Discussion points that I anticipate:

  • why not words instead of ?? and ?!, obscure operators aren’t pythonic → happy to hear suggestions, I simply couldn’t come up with anything good that didn’t look like a half-baked conditional expression.
  • the exception handling should be able to narrow down caught exceptions → I personally agree, but since I’m proposing a pattern with the purpose of simplification, I didn’t want to start off with any potential bells or whistles. Also, I don’t know what it should look like, foo = func() ?! ValueError: None? It would make it syntactically different from its ?? sibling as well, which might be confusing.
  • why not provide check-options to both operators then, and have their omission mean ?? None: ... and ?! Exception: ... respectively → I like the simplicity of just not having that, but maybe it’s not useful enough if it’s missing.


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These are all actually what you call “cop-out”, not just “default”. IMO this is the best API design, but the fact that it requires sentinels to correctly handle None] from pure python [1] is ofcourse a bit annoying.

  1. Or you could have even more confusing sigantures with *args and **kwargs, but that doesn’t make the handling any simpler ↩︎

Thanks for linking those, I’ll try to read them and incorporate their info if appropriate. Too bad PEP 505 doesn’t include a rationale on its deferral.

True, I’ll add that info. I also like it, but I also didn’t know that min has one too and only learned that while reading PEP 463. Yet another reason why I’d like a straight forward pattern that allows me to simulate e.g. the “default”-behavior no matter how the function behaves.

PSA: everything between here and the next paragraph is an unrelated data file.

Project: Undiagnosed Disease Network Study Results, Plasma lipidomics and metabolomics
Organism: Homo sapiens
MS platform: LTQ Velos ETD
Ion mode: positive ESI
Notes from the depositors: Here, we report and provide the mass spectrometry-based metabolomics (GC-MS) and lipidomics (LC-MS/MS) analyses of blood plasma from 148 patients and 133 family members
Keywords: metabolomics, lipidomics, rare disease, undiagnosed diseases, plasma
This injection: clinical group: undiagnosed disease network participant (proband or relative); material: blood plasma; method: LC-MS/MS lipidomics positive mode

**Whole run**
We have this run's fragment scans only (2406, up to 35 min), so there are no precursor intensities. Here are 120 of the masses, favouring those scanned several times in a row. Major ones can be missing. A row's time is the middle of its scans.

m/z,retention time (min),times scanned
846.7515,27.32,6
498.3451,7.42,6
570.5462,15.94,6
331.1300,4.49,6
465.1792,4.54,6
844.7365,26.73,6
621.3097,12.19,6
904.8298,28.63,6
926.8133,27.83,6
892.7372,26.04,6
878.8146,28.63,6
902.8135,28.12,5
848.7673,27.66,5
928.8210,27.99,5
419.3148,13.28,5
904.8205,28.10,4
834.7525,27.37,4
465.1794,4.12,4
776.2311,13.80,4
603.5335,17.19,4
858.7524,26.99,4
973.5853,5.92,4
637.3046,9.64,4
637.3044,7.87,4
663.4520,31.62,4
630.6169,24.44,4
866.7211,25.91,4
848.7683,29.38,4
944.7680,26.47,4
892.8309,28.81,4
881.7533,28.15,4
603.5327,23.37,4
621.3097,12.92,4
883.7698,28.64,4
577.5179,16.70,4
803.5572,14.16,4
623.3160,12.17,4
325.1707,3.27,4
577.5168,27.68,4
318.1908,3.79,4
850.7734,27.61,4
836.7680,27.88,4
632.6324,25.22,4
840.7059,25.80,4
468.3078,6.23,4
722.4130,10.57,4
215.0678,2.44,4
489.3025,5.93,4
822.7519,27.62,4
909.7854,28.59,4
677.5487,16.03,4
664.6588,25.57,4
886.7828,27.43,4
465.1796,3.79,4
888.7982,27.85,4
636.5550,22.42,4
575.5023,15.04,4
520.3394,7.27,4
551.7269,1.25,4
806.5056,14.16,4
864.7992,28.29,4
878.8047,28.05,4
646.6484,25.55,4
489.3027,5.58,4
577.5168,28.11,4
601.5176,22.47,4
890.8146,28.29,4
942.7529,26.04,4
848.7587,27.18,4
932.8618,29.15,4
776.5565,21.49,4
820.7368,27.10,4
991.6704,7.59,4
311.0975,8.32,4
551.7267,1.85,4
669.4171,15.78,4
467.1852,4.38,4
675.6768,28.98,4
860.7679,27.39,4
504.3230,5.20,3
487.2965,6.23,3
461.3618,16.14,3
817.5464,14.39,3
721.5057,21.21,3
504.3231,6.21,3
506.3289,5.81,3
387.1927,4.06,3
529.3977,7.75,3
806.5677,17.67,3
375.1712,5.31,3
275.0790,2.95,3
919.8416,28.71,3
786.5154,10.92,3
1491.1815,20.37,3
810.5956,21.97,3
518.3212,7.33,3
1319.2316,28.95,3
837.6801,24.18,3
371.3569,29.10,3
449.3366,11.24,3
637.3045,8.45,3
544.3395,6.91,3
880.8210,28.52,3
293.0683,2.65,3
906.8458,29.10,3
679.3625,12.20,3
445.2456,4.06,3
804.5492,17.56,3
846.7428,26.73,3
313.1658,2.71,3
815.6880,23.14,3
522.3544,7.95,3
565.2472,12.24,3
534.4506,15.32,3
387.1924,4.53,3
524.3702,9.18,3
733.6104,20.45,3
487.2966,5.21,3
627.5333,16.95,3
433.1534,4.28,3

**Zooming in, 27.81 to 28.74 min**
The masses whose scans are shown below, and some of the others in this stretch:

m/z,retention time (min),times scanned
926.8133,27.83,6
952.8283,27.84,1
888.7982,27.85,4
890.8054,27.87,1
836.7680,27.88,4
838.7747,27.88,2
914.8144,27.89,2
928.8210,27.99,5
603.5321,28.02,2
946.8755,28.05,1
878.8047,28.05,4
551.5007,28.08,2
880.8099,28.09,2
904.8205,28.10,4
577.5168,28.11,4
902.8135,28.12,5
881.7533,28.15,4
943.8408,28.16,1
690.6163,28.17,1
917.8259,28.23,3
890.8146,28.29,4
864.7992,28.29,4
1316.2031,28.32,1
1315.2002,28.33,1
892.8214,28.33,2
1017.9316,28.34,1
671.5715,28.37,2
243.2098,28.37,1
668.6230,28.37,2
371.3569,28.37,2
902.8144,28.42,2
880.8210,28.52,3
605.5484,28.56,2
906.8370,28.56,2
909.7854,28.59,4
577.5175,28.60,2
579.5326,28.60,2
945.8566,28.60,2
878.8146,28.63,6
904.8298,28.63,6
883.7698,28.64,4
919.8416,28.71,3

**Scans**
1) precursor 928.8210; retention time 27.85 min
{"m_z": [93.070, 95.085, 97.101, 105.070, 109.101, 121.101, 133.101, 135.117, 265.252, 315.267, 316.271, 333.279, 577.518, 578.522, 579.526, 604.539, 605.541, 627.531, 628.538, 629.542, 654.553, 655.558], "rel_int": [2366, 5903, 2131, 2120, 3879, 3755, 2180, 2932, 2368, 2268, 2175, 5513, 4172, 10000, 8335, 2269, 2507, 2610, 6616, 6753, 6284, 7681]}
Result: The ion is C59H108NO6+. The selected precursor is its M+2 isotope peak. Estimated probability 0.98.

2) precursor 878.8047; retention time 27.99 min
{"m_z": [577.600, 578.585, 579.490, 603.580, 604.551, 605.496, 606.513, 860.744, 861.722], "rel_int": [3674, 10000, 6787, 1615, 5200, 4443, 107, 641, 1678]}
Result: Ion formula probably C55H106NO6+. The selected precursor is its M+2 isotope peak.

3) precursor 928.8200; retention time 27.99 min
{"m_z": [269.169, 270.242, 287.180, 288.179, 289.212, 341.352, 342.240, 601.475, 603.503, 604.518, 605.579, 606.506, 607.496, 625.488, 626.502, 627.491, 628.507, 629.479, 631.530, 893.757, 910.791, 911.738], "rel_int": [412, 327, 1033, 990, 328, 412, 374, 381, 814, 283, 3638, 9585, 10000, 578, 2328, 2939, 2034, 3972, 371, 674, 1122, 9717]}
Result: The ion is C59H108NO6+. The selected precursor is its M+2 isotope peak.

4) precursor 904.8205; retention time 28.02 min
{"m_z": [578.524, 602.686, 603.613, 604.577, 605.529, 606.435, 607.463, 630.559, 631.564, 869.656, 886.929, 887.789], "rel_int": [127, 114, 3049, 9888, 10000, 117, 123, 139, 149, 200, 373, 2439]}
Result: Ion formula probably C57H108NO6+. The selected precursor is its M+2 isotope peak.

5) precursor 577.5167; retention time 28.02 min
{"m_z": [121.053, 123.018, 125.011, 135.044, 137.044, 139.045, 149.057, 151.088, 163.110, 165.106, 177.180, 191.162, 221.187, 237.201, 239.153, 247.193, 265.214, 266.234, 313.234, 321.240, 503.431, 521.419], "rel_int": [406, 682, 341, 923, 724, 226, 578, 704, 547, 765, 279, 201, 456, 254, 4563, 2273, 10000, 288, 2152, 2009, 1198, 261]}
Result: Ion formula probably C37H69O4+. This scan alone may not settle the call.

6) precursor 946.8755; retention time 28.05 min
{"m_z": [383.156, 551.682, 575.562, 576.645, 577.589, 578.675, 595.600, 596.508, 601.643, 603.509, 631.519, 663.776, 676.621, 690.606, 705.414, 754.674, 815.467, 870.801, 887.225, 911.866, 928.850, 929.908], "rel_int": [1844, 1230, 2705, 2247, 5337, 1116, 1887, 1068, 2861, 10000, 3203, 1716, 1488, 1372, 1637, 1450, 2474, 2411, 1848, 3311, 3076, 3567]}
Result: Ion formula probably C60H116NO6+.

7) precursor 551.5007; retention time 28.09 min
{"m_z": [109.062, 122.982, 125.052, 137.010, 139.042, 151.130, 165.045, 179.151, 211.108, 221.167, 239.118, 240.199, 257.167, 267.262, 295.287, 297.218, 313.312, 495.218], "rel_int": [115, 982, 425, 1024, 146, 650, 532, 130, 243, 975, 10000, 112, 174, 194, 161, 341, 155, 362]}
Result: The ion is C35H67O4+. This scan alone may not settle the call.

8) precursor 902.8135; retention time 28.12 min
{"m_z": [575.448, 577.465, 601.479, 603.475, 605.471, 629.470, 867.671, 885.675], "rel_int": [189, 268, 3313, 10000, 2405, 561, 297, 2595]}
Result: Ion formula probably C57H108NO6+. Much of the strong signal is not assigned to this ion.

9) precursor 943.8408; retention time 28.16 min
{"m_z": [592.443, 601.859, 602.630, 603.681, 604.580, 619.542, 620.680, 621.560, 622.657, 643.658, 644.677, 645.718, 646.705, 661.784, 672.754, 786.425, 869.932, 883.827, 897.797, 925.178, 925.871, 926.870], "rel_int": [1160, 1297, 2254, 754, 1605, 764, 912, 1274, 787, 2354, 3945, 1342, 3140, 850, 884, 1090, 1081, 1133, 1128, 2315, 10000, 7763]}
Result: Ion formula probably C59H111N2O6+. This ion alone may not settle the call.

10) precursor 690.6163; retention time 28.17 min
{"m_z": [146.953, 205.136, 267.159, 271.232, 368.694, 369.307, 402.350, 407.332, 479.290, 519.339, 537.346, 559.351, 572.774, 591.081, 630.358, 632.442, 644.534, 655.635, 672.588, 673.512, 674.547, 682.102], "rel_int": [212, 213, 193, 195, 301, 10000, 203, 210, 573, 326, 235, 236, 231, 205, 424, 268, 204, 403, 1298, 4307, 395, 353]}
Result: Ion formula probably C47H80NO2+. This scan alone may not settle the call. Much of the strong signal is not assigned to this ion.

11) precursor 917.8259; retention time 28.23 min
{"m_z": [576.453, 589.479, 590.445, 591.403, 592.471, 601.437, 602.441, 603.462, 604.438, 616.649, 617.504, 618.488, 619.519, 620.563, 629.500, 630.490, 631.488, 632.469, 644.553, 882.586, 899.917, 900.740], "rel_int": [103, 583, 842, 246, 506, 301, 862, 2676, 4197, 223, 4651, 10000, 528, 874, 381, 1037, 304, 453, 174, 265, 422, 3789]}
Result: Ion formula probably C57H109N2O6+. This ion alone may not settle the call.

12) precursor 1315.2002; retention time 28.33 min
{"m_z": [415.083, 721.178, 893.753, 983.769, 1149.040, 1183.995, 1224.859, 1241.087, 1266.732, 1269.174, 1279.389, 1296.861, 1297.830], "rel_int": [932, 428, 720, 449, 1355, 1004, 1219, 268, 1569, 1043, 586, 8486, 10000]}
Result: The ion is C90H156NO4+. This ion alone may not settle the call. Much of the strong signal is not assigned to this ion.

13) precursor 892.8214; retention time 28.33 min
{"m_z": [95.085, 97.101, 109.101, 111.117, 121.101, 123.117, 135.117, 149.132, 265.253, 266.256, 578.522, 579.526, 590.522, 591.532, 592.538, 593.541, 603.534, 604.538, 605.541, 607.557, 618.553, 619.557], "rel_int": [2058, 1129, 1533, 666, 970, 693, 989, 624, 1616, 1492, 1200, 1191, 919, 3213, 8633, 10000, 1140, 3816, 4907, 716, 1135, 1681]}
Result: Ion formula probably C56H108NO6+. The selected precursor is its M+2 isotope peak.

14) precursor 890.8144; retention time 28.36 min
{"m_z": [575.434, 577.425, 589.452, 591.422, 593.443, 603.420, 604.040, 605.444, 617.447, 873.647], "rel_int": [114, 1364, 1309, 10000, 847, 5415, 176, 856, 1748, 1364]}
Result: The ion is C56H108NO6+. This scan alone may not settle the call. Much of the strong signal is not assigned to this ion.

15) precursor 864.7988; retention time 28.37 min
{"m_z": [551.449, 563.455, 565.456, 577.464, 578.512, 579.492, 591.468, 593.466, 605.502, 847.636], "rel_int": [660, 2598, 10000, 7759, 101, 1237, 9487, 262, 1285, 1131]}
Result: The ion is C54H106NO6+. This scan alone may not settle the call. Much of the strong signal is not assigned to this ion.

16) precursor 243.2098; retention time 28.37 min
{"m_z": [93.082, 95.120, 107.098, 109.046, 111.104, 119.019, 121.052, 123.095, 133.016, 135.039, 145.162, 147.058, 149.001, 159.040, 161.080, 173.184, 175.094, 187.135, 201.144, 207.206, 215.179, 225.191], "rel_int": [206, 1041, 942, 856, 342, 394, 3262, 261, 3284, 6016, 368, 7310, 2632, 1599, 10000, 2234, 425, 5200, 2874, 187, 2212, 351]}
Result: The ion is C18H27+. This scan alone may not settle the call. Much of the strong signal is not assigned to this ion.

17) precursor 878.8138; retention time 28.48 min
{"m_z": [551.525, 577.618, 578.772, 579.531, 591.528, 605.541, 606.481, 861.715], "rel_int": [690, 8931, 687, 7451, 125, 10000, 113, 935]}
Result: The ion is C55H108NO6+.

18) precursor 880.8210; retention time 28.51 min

When you say ‘if raise’, do you mean if any exception is raised? What if it’s KeyboardInterrupt?


I tried to address this in the discussion points at the bottom of my post, maybe it’d be a good idea to write it down less prose-y. In short, I agree that KeyboardInterrupt (and SystemExit) shouldn’t be caught, and by default ?! should cap at Exception instead of BaseException. In long, it might make sense to extend the patterns to allow checking the coalesced value or handled exception explicitly:

# function that returns a custom singleton on failure instead of None
import pandas as pd
date: pd.Timestamp = pd.to_datetime(maybe_date, errors='coerce') ?? pd.NaT: pd.Timestamp(0)

# more fine-grained control to not capture `ValueError`s
from pandas.errors import ParserError
date: pd.Timestamp = pd.to_datetime(maybe_date, errors='raise') ?! ParserError: pd.Timestamp(0)

# default behavior, equivalent to omitting `Exception: `
val: int = my_int_dict["key"] ?! Exception: 0

# default behavior, equivalent to omitting `None: `
val: int = my_int_dict.get("key") ?? None: 0  
# I'm aware that this ^ would be bad code, but imo it doesn't look much worse